The failed energy titan Enron is often described as a shell of a company with no real assets. But it did have fixed property, including one structure in Nevada. As KNPR's Ky Plaskon reports, it's a symbol of Las Vegas' future as a powerful center of the information technology industry.
PLASKON: Stoic fortresses of concrete block dot one street on the east side of Las Vegas. They are no more than a blur at the side of the road for passers by, and that's the way data gurus like it.
BALLARD: We have a lot of information here that the average person doesn't need to know about. We are just trying to keep a low profile and do what we do.
PLASKON: Mike Ballard is the front man for Switch Communications Group. The company's majority share-holder is Rob Roy. Switch wouldn't allow an interview with Roy, but some of his acquaintances say he has been marketing southern Nevada as a data storage site since the Internet boom of the late 1990s and today he operates many of these buildings. Few have seen the inside of them but it's time Las Vegans know what Roy and the city are sitting on says Warren Hioki CCSN Associate Dean of Information Technology.
HIOKI: Thinking back to what he told me when we were touring the facility that he didn't like to be in the public eye but now he has got no other choice but to get out there in the community and answer questions, what is it that you are doing? Ha.
PLASKON: Roy started here, at this strip mall at Lamb and Sahara. On the outside, it's an average strip mall except for the darkly tinted glass door with name, just a keypad on the wall. Inside that door are cameras and red and blue lights to alert of any intruders.
PLASKON: Inside it is dark, cool and clean. It's a scene right out of a science fiction movie. Tall, one-person wide red cabinets secured with black dials of combination locks. Through a glass window on the cabinet doors, green lights flash with the perpetual flow of critical data from some of the nation's most profitable companies. Many Americans have probably interacted with one of these computers. This is what's called an NAP. Network Access Point are high-capacity data connection spots found in a few places around the U-S. This one has some airline ticketing services. Another building nearby holds federal information. Across from that another is mostly empty but prepared to be filled up with customer's financial information. Financial institutions are scrambling to comply with the Sarbanes-Oxley Act that went into effect this month. It requires massive data storage of financial records in the wake of 9-11. According to Switch Communications, one financial company here is already storing 120-thousand e-mails an hour.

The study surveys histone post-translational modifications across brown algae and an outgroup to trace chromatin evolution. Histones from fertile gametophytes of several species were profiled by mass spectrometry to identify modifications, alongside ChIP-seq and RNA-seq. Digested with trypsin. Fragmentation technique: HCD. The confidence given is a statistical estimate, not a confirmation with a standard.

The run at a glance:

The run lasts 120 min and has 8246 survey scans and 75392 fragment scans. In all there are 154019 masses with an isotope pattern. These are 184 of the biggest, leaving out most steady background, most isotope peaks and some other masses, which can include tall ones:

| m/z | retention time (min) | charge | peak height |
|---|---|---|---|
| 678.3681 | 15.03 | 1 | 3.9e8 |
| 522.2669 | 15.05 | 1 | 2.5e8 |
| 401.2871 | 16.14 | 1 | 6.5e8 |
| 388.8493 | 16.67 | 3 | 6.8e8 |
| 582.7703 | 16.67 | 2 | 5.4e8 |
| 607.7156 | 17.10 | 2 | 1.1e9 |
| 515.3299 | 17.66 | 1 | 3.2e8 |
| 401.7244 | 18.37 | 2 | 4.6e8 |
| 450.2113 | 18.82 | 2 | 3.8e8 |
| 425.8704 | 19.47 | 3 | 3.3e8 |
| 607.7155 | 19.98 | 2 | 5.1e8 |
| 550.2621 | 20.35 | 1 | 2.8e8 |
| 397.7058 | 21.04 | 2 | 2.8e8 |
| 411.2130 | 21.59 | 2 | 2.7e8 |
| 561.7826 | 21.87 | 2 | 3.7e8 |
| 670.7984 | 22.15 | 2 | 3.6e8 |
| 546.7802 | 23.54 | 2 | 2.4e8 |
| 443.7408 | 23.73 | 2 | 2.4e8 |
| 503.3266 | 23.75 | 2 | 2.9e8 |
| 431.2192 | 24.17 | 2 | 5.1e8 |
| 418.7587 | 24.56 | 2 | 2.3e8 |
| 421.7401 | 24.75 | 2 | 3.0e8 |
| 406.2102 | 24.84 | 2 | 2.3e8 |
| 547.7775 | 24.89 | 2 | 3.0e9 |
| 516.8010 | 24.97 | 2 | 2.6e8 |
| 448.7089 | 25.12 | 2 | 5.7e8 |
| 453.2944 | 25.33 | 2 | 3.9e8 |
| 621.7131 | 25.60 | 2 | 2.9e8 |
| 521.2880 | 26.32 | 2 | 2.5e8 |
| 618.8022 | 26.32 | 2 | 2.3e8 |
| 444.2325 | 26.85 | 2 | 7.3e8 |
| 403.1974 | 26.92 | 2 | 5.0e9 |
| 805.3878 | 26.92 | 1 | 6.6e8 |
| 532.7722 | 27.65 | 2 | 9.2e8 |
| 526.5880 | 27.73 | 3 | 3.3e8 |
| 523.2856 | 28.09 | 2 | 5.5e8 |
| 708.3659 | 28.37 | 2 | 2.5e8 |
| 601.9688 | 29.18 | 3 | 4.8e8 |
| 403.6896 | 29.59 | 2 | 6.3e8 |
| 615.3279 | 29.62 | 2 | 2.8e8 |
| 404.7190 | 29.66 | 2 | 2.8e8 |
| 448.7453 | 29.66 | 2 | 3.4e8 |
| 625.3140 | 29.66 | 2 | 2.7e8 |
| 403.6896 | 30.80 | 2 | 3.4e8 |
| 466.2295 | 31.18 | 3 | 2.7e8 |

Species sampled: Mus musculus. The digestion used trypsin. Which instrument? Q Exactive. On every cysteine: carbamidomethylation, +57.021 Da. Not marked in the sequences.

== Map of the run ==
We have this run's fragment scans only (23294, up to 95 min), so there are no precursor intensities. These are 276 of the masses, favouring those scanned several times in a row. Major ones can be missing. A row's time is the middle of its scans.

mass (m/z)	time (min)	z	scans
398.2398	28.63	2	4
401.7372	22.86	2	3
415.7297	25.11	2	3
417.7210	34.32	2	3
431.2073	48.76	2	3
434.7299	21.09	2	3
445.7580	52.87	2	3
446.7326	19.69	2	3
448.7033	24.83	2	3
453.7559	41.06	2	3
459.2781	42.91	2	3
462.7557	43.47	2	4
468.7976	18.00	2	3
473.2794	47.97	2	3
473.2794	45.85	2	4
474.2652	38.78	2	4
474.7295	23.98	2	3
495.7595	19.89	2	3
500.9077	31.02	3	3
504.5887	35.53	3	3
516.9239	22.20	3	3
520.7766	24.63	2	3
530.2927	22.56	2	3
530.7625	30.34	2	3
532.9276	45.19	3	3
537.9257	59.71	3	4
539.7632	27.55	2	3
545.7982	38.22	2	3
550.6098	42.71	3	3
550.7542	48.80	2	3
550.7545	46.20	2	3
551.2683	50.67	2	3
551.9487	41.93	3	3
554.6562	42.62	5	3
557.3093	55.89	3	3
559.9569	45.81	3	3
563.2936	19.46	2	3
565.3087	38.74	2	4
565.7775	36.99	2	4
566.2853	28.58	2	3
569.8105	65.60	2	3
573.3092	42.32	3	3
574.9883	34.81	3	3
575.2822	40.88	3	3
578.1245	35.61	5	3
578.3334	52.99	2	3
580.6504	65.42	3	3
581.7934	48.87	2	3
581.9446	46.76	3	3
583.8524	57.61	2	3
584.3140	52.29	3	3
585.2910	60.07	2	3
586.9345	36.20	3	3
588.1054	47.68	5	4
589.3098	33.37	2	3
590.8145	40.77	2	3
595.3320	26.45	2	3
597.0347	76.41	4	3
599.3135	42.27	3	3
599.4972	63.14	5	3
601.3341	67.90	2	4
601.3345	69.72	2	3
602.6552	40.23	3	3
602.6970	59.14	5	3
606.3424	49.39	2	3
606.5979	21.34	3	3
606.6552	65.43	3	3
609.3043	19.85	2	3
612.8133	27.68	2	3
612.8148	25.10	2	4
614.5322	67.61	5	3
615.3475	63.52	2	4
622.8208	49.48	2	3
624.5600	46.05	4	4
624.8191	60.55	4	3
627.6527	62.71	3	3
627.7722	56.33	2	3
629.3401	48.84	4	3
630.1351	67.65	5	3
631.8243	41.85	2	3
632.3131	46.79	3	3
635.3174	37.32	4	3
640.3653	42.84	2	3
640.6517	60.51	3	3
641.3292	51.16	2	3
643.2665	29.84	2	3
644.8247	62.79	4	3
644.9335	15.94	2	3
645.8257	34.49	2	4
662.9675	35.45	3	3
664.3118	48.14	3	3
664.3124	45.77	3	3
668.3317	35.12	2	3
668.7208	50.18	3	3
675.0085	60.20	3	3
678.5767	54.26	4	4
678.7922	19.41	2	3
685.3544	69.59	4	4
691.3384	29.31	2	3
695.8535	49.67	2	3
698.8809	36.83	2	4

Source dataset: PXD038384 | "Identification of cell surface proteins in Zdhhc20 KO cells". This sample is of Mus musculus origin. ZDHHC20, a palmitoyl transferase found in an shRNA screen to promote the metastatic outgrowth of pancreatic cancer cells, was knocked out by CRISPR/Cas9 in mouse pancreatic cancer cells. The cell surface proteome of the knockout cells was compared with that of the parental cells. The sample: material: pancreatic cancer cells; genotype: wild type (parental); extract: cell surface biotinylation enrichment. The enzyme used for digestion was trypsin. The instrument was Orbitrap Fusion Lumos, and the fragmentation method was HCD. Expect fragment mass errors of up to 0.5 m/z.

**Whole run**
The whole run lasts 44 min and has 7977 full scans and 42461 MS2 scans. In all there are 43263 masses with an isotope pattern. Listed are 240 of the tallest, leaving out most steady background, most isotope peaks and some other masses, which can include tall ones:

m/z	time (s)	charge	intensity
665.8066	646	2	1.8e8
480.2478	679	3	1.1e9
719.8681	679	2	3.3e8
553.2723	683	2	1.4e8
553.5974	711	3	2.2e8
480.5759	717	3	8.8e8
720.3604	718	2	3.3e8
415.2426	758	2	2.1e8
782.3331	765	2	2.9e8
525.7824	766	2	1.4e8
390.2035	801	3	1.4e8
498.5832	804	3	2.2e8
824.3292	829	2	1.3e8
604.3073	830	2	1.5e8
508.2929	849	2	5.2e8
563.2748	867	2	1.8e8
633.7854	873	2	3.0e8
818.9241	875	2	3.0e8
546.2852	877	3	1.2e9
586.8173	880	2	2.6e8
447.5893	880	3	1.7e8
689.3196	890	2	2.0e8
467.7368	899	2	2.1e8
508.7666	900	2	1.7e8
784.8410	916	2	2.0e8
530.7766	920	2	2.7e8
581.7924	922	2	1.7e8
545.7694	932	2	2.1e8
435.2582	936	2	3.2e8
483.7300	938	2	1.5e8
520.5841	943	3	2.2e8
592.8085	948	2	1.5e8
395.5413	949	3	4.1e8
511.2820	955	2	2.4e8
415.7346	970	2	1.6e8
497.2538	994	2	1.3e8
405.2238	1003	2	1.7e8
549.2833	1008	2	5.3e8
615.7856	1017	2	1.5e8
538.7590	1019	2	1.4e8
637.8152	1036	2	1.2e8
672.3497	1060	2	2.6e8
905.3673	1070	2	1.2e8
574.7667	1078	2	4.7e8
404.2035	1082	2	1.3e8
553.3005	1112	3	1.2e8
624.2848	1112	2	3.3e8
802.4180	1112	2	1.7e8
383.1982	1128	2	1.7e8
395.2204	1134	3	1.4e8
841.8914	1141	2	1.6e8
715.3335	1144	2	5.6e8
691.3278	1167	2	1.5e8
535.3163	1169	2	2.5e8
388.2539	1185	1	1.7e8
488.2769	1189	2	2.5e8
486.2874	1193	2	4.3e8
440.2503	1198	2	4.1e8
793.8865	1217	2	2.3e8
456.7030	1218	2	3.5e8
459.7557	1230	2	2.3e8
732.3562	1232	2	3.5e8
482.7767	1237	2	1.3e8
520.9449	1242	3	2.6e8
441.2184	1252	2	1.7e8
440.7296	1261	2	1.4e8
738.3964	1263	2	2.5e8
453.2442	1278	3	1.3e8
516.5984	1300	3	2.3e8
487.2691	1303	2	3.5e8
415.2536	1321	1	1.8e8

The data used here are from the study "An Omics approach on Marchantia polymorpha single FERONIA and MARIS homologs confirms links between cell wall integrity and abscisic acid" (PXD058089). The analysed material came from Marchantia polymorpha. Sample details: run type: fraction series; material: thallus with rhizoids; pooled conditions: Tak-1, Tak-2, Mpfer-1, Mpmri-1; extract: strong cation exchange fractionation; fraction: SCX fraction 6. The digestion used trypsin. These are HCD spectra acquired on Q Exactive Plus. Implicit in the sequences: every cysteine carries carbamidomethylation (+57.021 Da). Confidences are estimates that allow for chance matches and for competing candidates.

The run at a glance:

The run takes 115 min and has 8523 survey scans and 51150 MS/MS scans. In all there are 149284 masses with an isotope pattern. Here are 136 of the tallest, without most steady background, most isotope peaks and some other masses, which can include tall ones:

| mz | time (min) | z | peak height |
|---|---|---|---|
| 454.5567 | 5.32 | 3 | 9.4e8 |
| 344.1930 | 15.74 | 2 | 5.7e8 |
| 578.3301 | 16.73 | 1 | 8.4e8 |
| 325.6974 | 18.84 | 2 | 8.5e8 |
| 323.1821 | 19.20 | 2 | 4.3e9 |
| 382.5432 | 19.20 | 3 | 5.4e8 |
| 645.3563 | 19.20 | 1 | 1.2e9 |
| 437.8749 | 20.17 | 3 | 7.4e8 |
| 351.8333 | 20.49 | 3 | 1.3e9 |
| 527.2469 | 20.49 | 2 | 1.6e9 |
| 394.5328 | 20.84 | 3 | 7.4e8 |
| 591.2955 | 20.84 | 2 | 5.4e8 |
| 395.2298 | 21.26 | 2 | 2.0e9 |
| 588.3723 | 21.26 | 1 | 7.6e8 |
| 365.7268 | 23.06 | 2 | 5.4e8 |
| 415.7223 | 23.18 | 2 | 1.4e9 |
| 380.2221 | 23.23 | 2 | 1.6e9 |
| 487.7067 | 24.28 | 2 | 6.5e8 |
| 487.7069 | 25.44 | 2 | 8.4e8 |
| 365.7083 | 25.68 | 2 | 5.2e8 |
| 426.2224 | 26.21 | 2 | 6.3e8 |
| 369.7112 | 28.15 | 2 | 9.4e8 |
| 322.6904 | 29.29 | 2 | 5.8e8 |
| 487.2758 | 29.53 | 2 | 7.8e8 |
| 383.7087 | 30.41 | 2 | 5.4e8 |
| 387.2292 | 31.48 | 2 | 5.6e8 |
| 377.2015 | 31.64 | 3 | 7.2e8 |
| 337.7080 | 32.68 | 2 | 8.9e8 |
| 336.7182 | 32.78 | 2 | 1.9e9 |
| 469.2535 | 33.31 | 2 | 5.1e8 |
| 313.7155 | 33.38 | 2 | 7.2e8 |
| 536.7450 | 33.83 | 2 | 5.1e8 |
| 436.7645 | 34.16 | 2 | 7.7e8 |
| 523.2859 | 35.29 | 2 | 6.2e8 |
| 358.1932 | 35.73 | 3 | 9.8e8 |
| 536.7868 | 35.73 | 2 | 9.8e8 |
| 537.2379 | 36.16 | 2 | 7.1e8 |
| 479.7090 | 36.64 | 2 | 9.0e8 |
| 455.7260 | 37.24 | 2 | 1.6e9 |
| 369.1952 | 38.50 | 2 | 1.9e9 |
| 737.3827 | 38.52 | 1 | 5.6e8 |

THOMAS: Zantaz specializes in providing e-mail storage services for fortune 500 companies like Citigroup.
PLASKON: The new opportunity to provide financial data storage has the building's owner Tom Thomas of Thomas and Mack, financing a 200 percent expansion of Switches operations to be completed by the beginning of next year.
THOMAS: After MCI, Enron, some of the problems that occurred in the past two years it might be a knee jerk reaction but it is there and the compliance is creating a new industry for data storage and disaster recovery.
PLASKON: Nevada is touted as a good place because it is not only safe, but cheap. Four Seasons Resorts is consolidating it's data storage here because it can save 50 percent over other locations. Part of the reason for a recent surge in businesses moving here is Rob Roy and Switch Communications' acquisition of a former Enron building that already had connections to more than a dozen national backbones of information technology companies. The connectivity is rare. Mike Ballard of Switch explains that when a customer moves in the building allows them to broker access with the different information carriers.
BALLARD: Nevada is fortunate that all these carriers chose to build all in one space which created this commodity exchange that allows for our pricing to continue to go down, so now not only can they be located that. They can be located in a city that has the most modern power grid of any city in America. They can be connected to any carrier they choose and can connect at prices that are not found in California, Arizona, Texas Seattle or any other community like that